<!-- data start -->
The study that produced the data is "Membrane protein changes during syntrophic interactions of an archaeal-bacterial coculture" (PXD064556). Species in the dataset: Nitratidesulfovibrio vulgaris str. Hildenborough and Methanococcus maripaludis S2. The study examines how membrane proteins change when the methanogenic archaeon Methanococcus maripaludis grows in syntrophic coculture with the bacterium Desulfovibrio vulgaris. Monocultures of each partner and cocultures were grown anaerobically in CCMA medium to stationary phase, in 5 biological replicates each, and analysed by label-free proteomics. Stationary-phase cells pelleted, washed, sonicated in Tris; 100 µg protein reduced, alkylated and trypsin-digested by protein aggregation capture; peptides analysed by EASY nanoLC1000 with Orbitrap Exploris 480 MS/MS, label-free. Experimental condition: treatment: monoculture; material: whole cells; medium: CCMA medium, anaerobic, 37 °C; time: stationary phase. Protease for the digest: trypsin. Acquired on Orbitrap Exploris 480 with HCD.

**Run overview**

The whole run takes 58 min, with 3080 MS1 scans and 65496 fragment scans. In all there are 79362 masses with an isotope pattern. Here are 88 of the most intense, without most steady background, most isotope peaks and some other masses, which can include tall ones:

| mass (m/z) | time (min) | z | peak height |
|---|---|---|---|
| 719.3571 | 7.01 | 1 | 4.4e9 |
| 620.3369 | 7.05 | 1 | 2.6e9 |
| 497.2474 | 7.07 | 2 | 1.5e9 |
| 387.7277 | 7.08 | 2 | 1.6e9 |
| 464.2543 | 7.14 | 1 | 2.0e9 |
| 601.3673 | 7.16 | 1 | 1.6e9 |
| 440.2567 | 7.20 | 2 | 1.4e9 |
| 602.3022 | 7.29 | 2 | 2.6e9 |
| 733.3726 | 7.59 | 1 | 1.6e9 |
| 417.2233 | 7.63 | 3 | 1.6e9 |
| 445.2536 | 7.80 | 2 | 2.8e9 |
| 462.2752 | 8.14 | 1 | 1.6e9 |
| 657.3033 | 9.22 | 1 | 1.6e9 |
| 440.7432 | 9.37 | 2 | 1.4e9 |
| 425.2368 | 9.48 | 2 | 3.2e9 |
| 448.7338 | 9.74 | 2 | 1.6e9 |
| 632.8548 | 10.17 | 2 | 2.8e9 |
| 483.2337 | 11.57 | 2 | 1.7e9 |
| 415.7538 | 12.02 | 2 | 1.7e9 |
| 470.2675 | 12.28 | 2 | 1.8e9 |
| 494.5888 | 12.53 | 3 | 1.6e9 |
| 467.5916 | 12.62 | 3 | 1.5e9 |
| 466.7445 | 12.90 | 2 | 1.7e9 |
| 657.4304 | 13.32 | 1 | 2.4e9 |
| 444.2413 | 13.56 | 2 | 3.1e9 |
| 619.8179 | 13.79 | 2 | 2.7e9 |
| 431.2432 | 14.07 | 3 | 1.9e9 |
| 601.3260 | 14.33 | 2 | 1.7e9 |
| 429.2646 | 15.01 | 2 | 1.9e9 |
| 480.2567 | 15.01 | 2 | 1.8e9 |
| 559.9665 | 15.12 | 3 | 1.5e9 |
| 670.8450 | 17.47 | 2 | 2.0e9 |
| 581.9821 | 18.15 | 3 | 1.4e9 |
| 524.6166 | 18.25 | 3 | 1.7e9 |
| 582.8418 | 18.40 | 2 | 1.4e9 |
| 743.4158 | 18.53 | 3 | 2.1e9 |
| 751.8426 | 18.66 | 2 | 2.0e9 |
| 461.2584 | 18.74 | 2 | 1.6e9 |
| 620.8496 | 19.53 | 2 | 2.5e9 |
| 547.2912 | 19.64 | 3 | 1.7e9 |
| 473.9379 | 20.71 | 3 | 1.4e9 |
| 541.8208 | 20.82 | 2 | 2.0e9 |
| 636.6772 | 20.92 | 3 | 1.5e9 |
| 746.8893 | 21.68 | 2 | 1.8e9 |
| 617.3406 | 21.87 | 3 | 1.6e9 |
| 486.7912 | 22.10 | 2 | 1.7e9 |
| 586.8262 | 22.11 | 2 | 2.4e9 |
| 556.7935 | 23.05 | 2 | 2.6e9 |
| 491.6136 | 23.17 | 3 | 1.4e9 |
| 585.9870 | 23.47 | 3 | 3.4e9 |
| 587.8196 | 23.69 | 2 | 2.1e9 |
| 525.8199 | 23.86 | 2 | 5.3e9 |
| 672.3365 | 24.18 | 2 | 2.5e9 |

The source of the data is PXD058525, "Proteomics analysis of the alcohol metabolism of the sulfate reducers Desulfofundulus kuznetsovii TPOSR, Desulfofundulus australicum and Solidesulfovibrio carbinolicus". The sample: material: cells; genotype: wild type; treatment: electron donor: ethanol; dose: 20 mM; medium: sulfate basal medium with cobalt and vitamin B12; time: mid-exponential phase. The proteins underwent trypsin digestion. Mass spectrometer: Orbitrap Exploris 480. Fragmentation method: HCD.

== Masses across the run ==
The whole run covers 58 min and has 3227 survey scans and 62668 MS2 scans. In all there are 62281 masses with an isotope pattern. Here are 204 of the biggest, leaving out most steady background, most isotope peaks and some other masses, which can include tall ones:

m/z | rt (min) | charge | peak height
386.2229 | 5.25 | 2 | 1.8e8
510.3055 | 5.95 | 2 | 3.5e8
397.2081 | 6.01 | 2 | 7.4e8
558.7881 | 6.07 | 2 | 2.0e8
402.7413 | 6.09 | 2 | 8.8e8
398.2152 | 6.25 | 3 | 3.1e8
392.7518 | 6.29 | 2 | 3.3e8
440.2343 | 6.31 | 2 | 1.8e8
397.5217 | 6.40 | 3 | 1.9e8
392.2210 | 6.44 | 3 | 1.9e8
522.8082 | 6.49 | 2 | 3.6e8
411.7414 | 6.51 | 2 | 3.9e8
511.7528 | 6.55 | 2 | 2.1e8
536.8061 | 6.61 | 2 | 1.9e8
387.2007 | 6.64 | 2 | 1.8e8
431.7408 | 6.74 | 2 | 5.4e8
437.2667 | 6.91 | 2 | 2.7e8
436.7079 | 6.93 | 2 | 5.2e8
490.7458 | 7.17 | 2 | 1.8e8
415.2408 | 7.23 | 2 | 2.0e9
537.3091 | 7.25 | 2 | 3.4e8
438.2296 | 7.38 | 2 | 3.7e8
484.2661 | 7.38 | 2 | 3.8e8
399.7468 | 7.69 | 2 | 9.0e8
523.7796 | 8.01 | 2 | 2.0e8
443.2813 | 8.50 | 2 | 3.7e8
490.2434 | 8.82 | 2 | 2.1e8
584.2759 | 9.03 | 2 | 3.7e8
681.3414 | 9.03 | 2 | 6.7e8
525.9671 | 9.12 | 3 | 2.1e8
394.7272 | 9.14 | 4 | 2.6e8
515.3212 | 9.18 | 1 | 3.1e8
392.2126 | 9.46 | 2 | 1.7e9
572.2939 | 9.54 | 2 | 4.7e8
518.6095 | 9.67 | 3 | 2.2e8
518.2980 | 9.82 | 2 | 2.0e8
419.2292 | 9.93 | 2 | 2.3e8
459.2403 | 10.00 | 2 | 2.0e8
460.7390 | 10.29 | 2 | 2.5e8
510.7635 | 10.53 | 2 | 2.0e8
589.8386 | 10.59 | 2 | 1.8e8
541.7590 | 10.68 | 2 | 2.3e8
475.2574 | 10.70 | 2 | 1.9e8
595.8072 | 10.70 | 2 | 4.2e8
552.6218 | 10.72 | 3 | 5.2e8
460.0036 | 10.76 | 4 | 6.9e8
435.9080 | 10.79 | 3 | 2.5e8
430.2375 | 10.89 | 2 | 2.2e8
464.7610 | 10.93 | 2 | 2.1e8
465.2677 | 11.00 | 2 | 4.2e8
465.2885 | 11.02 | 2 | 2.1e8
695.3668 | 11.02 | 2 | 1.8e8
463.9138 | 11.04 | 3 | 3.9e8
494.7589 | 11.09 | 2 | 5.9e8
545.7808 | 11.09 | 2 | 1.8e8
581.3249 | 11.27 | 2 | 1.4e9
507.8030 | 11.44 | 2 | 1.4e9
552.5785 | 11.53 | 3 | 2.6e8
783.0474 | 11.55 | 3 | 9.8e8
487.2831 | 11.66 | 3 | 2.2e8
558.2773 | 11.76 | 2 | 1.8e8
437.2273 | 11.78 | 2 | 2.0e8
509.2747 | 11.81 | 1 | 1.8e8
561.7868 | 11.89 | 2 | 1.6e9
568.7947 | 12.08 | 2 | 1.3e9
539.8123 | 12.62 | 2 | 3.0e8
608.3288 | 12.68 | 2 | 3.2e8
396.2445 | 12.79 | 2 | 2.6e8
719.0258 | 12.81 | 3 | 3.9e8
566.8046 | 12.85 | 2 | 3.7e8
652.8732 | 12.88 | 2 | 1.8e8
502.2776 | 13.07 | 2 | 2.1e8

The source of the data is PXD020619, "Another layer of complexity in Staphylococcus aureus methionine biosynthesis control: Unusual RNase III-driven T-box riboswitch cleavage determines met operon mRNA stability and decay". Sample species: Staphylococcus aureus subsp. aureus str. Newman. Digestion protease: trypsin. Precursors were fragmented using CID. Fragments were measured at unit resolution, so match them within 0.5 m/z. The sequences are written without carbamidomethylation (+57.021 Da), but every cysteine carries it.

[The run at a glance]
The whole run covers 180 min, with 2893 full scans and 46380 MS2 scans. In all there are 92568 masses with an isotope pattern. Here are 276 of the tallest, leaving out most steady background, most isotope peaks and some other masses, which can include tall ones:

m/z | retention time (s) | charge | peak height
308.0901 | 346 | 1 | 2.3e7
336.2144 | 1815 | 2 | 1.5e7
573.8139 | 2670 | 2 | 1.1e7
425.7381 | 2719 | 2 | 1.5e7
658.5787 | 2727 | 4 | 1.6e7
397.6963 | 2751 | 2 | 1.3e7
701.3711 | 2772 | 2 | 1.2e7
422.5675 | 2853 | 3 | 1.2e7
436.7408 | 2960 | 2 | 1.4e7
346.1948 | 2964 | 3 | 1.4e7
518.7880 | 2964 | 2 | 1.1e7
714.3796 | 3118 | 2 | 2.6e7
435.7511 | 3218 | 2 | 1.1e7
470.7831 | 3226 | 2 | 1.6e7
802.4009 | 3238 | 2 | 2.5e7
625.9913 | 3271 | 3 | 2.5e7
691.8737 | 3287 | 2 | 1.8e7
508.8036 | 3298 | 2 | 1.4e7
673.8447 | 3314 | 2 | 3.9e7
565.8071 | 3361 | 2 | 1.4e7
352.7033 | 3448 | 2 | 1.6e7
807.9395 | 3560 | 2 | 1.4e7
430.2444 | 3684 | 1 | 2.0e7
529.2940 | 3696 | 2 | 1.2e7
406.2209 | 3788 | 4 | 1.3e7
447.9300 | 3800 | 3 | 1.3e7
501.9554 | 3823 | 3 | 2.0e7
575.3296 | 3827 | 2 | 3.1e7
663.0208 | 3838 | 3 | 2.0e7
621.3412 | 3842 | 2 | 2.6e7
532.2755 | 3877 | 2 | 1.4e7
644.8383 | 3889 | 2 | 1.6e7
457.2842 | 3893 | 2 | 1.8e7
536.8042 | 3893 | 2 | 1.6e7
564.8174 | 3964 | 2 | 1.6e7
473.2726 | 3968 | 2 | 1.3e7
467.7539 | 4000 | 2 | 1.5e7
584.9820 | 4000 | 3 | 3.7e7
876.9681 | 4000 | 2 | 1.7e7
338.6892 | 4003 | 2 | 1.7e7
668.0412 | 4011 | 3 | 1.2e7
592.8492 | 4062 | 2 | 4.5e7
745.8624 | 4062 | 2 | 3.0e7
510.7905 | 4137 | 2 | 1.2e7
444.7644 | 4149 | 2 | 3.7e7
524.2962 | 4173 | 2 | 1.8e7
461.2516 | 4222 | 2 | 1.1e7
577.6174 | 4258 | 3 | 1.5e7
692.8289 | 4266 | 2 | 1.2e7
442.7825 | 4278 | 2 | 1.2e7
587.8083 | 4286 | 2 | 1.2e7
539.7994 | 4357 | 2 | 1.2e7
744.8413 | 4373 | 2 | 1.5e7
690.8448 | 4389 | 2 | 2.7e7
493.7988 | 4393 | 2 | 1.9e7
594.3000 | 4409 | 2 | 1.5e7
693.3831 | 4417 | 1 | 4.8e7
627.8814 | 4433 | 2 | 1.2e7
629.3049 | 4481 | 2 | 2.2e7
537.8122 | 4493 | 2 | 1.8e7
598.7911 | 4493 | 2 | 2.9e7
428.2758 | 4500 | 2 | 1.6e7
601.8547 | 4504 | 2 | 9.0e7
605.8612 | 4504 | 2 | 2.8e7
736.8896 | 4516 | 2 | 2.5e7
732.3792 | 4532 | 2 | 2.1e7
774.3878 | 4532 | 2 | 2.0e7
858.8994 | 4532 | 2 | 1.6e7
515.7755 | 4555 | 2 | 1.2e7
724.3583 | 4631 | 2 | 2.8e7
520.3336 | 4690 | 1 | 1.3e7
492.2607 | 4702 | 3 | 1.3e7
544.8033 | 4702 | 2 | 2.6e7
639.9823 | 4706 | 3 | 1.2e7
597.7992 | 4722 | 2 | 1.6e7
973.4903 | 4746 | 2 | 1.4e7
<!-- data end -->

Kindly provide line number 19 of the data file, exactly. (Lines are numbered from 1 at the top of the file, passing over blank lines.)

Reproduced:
| 440.7432 | 9.37 | 2 | 1.4e9 |